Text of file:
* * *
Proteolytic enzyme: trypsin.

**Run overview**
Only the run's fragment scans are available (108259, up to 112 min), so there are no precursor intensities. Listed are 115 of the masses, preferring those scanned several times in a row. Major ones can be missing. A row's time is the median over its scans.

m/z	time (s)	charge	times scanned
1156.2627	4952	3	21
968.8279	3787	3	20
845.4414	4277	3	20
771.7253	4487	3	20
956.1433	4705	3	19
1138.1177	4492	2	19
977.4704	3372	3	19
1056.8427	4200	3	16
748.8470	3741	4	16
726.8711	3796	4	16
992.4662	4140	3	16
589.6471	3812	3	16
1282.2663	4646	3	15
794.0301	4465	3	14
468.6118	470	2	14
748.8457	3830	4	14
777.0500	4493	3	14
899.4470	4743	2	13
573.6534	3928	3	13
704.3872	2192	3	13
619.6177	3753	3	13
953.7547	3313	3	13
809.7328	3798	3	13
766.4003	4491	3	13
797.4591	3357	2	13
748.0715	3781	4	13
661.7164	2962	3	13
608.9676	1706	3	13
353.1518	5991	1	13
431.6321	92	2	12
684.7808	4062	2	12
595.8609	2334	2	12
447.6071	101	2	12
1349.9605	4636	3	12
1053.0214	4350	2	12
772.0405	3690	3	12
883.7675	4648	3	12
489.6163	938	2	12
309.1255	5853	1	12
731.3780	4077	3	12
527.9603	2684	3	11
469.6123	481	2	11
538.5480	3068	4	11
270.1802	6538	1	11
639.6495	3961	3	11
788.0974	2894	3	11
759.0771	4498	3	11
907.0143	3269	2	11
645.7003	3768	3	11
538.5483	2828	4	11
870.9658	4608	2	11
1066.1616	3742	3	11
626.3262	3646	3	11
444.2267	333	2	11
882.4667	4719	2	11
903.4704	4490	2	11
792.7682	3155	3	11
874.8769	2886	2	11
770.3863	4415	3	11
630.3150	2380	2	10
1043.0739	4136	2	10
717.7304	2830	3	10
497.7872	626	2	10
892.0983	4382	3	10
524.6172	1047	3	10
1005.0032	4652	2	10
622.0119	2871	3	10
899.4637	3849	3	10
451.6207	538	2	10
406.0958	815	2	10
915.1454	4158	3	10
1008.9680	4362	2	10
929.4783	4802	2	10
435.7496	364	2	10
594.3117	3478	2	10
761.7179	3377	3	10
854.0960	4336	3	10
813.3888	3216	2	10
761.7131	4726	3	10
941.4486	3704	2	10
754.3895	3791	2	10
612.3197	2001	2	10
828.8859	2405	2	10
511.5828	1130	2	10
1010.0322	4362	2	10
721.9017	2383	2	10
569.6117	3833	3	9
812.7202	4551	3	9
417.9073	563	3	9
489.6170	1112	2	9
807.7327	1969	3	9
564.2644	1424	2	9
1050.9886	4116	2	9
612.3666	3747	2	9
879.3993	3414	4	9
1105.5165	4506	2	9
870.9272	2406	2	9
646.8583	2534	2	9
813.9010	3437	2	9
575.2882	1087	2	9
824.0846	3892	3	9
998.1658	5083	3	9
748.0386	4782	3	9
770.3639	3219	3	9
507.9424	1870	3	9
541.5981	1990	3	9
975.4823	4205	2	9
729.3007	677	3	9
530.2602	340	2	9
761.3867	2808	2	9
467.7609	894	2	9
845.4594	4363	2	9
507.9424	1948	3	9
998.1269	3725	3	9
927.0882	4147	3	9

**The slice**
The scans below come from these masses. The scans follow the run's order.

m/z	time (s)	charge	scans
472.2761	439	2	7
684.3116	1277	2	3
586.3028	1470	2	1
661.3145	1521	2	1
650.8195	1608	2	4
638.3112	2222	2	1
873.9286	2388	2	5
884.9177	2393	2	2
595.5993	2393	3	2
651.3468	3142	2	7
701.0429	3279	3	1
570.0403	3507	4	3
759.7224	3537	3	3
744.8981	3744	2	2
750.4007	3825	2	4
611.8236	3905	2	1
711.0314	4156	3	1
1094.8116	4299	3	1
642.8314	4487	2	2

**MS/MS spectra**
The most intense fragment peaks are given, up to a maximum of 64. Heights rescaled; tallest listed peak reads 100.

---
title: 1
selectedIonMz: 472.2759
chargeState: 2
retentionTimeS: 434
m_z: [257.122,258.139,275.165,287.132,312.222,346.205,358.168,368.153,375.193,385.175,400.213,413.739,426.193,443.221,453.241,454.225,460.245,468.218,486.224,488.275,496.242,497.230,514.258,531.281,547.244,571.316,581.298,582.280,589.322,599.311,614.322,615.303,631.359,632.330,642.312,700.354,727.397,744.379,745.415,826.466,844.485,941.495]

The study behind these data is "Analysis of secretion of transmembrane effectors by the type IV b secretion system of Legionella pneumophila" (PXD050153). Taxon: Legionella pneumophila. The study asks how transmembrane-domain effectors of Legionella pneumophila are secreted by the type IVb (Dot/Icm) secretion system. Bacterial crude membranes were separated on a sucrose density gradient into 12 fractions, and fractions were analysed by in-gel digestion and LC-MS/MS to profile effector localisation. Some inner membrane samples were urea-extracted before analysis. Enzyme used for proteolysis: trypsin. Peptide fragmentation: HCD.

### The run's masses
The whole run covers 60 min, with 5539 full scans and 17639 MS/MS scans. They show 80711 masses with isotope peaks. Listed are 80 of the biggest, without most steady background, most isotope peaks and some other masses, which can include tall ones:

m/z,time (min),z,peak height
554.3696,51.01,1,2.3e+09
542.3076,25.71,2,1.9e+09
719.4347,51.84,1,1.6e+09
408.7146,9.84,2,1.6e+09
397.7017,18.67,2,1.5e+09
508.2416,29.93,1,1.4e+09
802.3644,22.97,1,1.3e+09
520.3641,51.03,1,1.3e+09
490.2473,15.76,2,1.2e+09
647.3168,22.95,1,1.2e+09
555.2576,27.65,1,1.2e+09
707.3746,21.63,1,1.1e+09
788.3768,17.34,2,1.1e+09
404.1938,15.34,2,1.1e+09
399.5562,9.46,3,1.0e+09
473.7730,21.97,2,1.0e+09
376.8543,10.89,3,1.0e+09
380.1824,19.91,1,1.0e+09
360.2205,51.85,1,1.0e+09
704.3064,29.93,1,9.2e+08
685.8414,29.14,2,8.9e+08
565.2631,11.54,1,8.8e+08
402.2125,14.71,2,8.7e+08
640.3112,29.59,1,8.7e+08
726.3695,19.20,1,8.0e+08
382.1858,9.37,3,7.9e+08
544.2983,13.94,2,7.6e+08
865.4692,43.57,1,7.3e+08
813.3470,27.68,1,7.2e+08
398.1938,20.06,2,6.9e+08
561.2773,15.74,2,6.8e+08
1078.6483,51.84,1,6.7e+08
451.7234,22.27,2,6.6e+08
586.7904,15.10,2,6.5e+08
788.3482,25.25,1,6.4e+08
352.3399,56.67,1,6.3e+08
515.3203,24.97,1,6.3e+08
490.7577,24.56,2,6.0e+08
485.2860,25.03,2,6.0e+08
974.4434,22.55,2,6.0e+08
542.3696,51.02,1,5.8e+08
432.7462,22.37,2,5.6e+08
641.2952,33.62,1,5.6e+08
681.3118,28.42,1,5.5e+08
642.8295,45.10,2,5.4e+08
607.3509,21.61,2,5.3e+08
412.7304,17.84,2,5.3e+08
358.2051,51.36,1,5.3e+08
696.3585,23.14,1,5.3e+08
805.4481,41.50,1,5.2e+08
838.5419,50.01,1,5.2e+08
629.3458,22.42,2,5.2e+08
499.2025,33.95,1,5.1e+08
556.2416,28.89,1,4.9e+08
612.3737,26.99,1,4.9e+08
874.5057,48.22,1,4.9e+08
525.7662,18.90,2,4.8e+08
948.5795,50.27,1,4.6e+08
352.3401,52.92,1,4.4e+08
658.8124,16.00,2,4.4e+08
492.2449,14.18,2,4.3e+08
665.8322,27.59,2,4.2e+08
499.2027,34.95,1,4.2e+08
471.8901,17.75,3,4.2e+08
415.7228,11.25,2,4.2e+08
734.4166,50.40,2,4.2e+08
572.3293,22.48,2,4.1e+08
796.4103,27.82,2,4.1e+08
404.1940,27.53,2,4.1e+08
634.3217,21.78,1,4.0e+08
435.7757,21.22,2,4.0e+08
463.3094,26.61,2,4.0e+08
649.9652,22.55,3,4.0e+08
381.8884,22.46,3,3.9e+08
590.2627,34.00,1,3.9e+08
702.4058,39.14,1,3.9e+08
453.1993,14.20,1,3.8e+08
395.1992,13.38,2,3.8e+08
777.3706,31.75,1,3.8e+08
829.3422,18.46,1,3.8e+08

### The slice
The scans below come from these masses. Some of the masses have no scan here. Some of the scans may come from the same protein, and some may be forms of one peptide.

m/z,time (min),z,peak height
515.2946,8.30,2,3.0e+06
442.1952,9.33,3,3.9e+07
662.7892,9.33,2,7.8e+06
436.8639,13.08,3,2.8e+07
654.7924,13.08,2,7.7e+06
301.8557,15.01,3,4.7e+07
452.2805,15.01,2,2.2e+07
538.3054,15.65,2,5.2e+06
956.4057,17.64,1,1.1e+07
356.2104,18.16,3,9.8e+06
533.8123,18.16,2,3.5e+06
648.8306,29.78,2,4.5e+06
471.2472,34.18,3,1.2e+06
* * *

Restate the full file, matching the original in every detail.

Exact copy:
Proteolytic enzyme: trypsin.

**Run overview**
Only the run's fragment scans are available (108259, up to 112 min), so there are no precursor intensities. Listed are 115 of the masses, preferring those scanned several times in a row. Major ones can be missing. A row's time is the median over its scans.

m/z	time (s)	charge	times scanned
1156.2627	4952	3	21
968.8279	3787	3	20
845.4414	4277	3	20
771.7253	4487	3	20
956.1433	4705	3	19
1138.1177	4492	2	19
977.4704	3372	3	19
1056.8427	4200	3	16
748.8470	3741	4	16
726.8711	3796	4	16
992.4662	4140	3	16
589.6471	3812	3	16
1282.2663	4646	3	15
794.0301	4465	3	14
468.6118	470	2	14
748.8457	3830	4	14
777.0500	4493	3	14
899.4470	4743	2	13
573.6534	3928	3	13
704.3872	2192	3	13
619.6177	3753	3	13
953.7547	3313	3	13
809.7328	3798	3	13
766.4003	4491	3	13
797.4591	3357	2	13
748.0715	3781	4	13
661.7164	2962	3	13
608.9676	1706	3	13
353.1518	5991	1	13
431.6321	92	2	12
684.7808	4062	2	12
595.8609	2334	2	12
447.6071	101	2	12
1349.9605	4636	3	12
1053.0214	4350	2	12
772.0405	3690	3	12
883.7675	4648	3	12
489.6163	938	2	12
309.1255	5853	1	12
731.3780	4077	3	12
527.9603	2684	3	11
469.6123	481	2	11
538.5480	3068	4	11
270.1802	6538	1	11
639.6495	3961	3	11
788.0974	2894	3	11
759.0771	4498	3	11
907.0143	3269	2	11
645.7003	3768	3	11
538.5483	2828	4	11
870.9658	4608	2	11
1066.1616	3742	3	11
626.3262	3646	3	11
444.2267	333	2	11
882.4667	4719	2	11
903.4704	4490	2	11
792.7682	3155	3	11
874.8769	2886	2	11
770.3863	4415	3	11
630.3150	2380	2	10
1043.0739	4136	2	10
717.7304	2830	3	10
497.7872	626	2	10
892.0983	4382	3	10
524.6172	1047	3	10
1005.0032	4652	2	10
622.0119	2871	3	10
899.4637	3849	3	10
451.6207	538	2	10
406.0958	815	2	10
915.1454	4158	3	10
1008.9680	4362	2	10
929.4783	4802	2	10
435.7496	364	2	10
594.3117	3478	2	10
761.7179	3377	3	10
854.0960	4336	3	10
813.3888	3216	2	10
761.7131	4726	3	10
941.4486	3704	2	10
754.3895	3791	2	10
612.3197	2001	2	10
828.8859	2405	2	10
511.5828	1130	2	10
1010.0322	4362	2	10
721.9017	2383	2	10
569.6117	3833	3	9
812.7202	4551	3	9
417.9073	563	3	9
489.6170	1112	2	9
807.7327	1969	3	9
564.2644	1424	2	9
1050.9886	4116	2	9
612.3666	3747	2	9
879.3993	3414	4	9
1105.5165	4506	2	9
870.9272	2406	2	9
646.8583	2534	2	9
813.9010	3437	2	9
575.2882	1087	2	9
824.0846	3892	3	9
998.1658	5083	3	9
748.0386	4782	3	9
770.3639	3219	3	9
507.9424	1870	3	9
541.5981	1990	3	9
975.4823	4205	2	9
729.3007	677	3	9
530.2602	340	2	9
761.3867	2808	2	9
467.7609	894	2	9
845.4594	4363	2	9
507.9424	1948	3	9
998.1269	3725	3	9
927.0882	4147	3	9

**The slice**
The scans below come from these masses. The scans follow the run's order.

m/z	time (s)	charge	scans
472.2761	439	2	7
684.3116	1277	2	3
586.3028	1470	2	1
661.3145	1521	2	1
650.8195	1608	2	4
638.3112	2222	2	1
873.9286	2388	2	5
884.9177	2393	2	2
595.5993	2393	3	2
651.3468	3142	2	7
701.0429	3279	3	1
570.0403	3507	4	3
759.7224	3537	3	3
744.8981	3744	2	2
750.4007	3825	2	4
611.8236	3905	2	1
711.0314	4156	3	1
1094.8116	4299	3	1
642.8314	4487	2	2

**MS/MS spectra**
The most intense fragment peaks are given, up to a maximum of 64. Heights rescaled; tallest listed peak reads 100.

---
title: 1
selectedIonMz: 472.2759
chargeState: 2
retentionTimeS: 434
m_z: [257.122,258.139,275.165,287.132,312.222,346.205,358.168,368.153,375.193,385.175,400.213,413.739,426.193,443.221,453.241,454.225,460.245,468.218,486.224,488.275,496.242,497.230,514.258,531.281,547.244,571.316,581.298,582.280,589.322,599.311,614.322,615.303,631.359,632.330,642.312,700.354,727.397,744.379,745.415,826.466,844.485,941.495]

The study behind these data is "Analysis of secretion of transmembrane effectors by the type IV b secretion system of Legionella pneumophila" (PXD050153). Taxon: Legionella pneumophila. The study asks how transmembrane-domain effectors of Legionella pneumophila are secreted by the type IVb (Dot/Icm) secretion system. Bacterial crude membranes were separated on a sucrose density gradient into 12 fractions, and fractions were analysed by in-gel digestion and LC-MS/MS to profile effector localisation. Some inner membrane samples were urea-extracted before analysis. Enzyme used for proteolysis: trypsin. Peptide fragmentation: HCD.

### The run's masses
The whole run covers 60 min, with 5539 full scans and 17639 MS/MS scans. They show 80711 masses with isotope peaks. Listed are 80 of the biggest, without most steady background, most isotope peaks and some other masses, which can include tall ones:

m/z,time (min),z,peak height
554.3696,51.01,1,2.3e+09
542.3076,25.71,2,1.9e+09
719.4347,51.84,1,1.6e+09
408.7146,9.84,2,1.6e+09
397.7017,18.67,2,1.5e+09
508.2416,29.93,1,1.4e+09
802.3644,22.97,1,1.3e+09
520.3641,51.03,1,1.3e+09
490.2473,15.76,2,1.2e+09
647.3168,22.95,1,1.2e+09
555.2576,27.65,1,1.2e+09
707.3746,21.63,1,1.1e+09
788.3768,17.34,2,1.1e+09
404.1938,15.34,2,1.1e+09
399.5562,9.46,3,1.0e+09
473.7730,21.97,2,1.0e+09
376.8543,10.89,3,1.0e+09
380.1824,19.91,1,1.0e+09
360.2205,51.85,1,1.0e+09
704.3064,29.93,1,9.2e+08
685.8414,29.14,2,8.9e+08
565.2631,11.54,1,8.8e+08
402.2125,14.71,2,8.7e+08
640.3112,29.59,1,8.7e+08
726.3695,19.20,1,8.0e+08
382.1858,9.37,3,7.9e+08
544.2983,13.94,2,7.6e+08
865.4692,43.57,1,7.3e+08
813.3470,27.68,1,7.2e+08
398.1938,20.06,2,6.9e+08
561.2773,15.74,2,6.8e+08
1078.6483,51.84,1,6.7e+08
451.7234,22.27,2,6.6e+08
586.7904,15.10,2,6.5e+08
788.3482,25.25,1,6.4e+08
352.3399,56.67,1,6.3e+08
515.3203,24.97,1,6.3e+08
490.7577,24.56,2,6.0e+08
485.2860,25.03,2,6.0e+08
974.4434,22.55,2,6.0e+08
542.3696,51.02,1,5.8e+08
432.7462,22.37,2,5.6e+08
641.2952,33.62,1,5.6e+08
681.3118,28.42,1,5.5e+08
642.8295,45.10,2,5.4e+08
607.3509,21.61,2,5.3e+08
412.7304,17.84,2,5.3e+08
358.2051,51.36,1,5.3e+08
696.3585,23.14,1,5.3e+08
805.4481,41.50,1,5.2e+08
838.5419,50.01,1,5.2e+08
629.3458,22.42,2,5.2e+08
499.2025,33.95,1,5.1e+08
556.2416,28.89,1,4.9e+08
612.3737,26.99,1,4.9e+08
874.5057,48.22,1,4.9e+08
525.7662,18.90,2,4.8e+08
948.5795,50.27,1,4.6e+08
352.3401,52.92,1,4.4e+08
658.8124,16.00,2,4.4e+08
492.2449,14.18,2,4.3e+08
665.8322,27.59,2,4.2e+08
499.2027,34.95,1,4.2e+08
471.8901,17.75,3,4.2e+08
415.7228,11.25,2,4.2e+08
734.4166,50.40,2,4.2e+08
572.3293,22.48,2,4.1e+08
796.4103,27.82,2,4.1e+08
404.1940,27.53,2,4.1e+08
634.3217,21.78,1,4.0e+08
435.7757,21.22,2,4.0e+08
463.3094,26.61,2,4.0e+08
649.9652,22.55,3,4.0e+08
381.8884,22.46,3,3.9e+08
590.2627,34.00,1,3.9e+08
702.4058,39.14,1,3.9e+08
453.1993,14.20,1,3.8e+08
395.1992,13.38,2,3.8e+08
777.3706,31.75,1,3.8e+08
829.3422,18.46,1,3.8e+08

### The slice
The scans below come from these masses. Some of the masses have no scan here. Some of the scans may come from the same protein, and some may be forms of one peptide.

m/z,time (min),z,peak height
515.2946,8.30,2,3.0e+06
442.1952,9.33,3,3.9e+07
662.7892,9.33,2,7.8e+06
436.8639,13.08,3,2.8e+07
654.7924,13.08,2,7.7e+06
301.8557,15.01,3,4.7e+07
452.2805,15.01,2,2.2e+07
538.3054,15.65,2,5.2e+06
956.4057,17.64,1,1.1e+07
356.2104,18.16,3,9.8e+06
533.8123,18.16,2,3.5e+06
648.8306,29.78,2,4.5e+06
471.2472,34.18,3,1.2e+06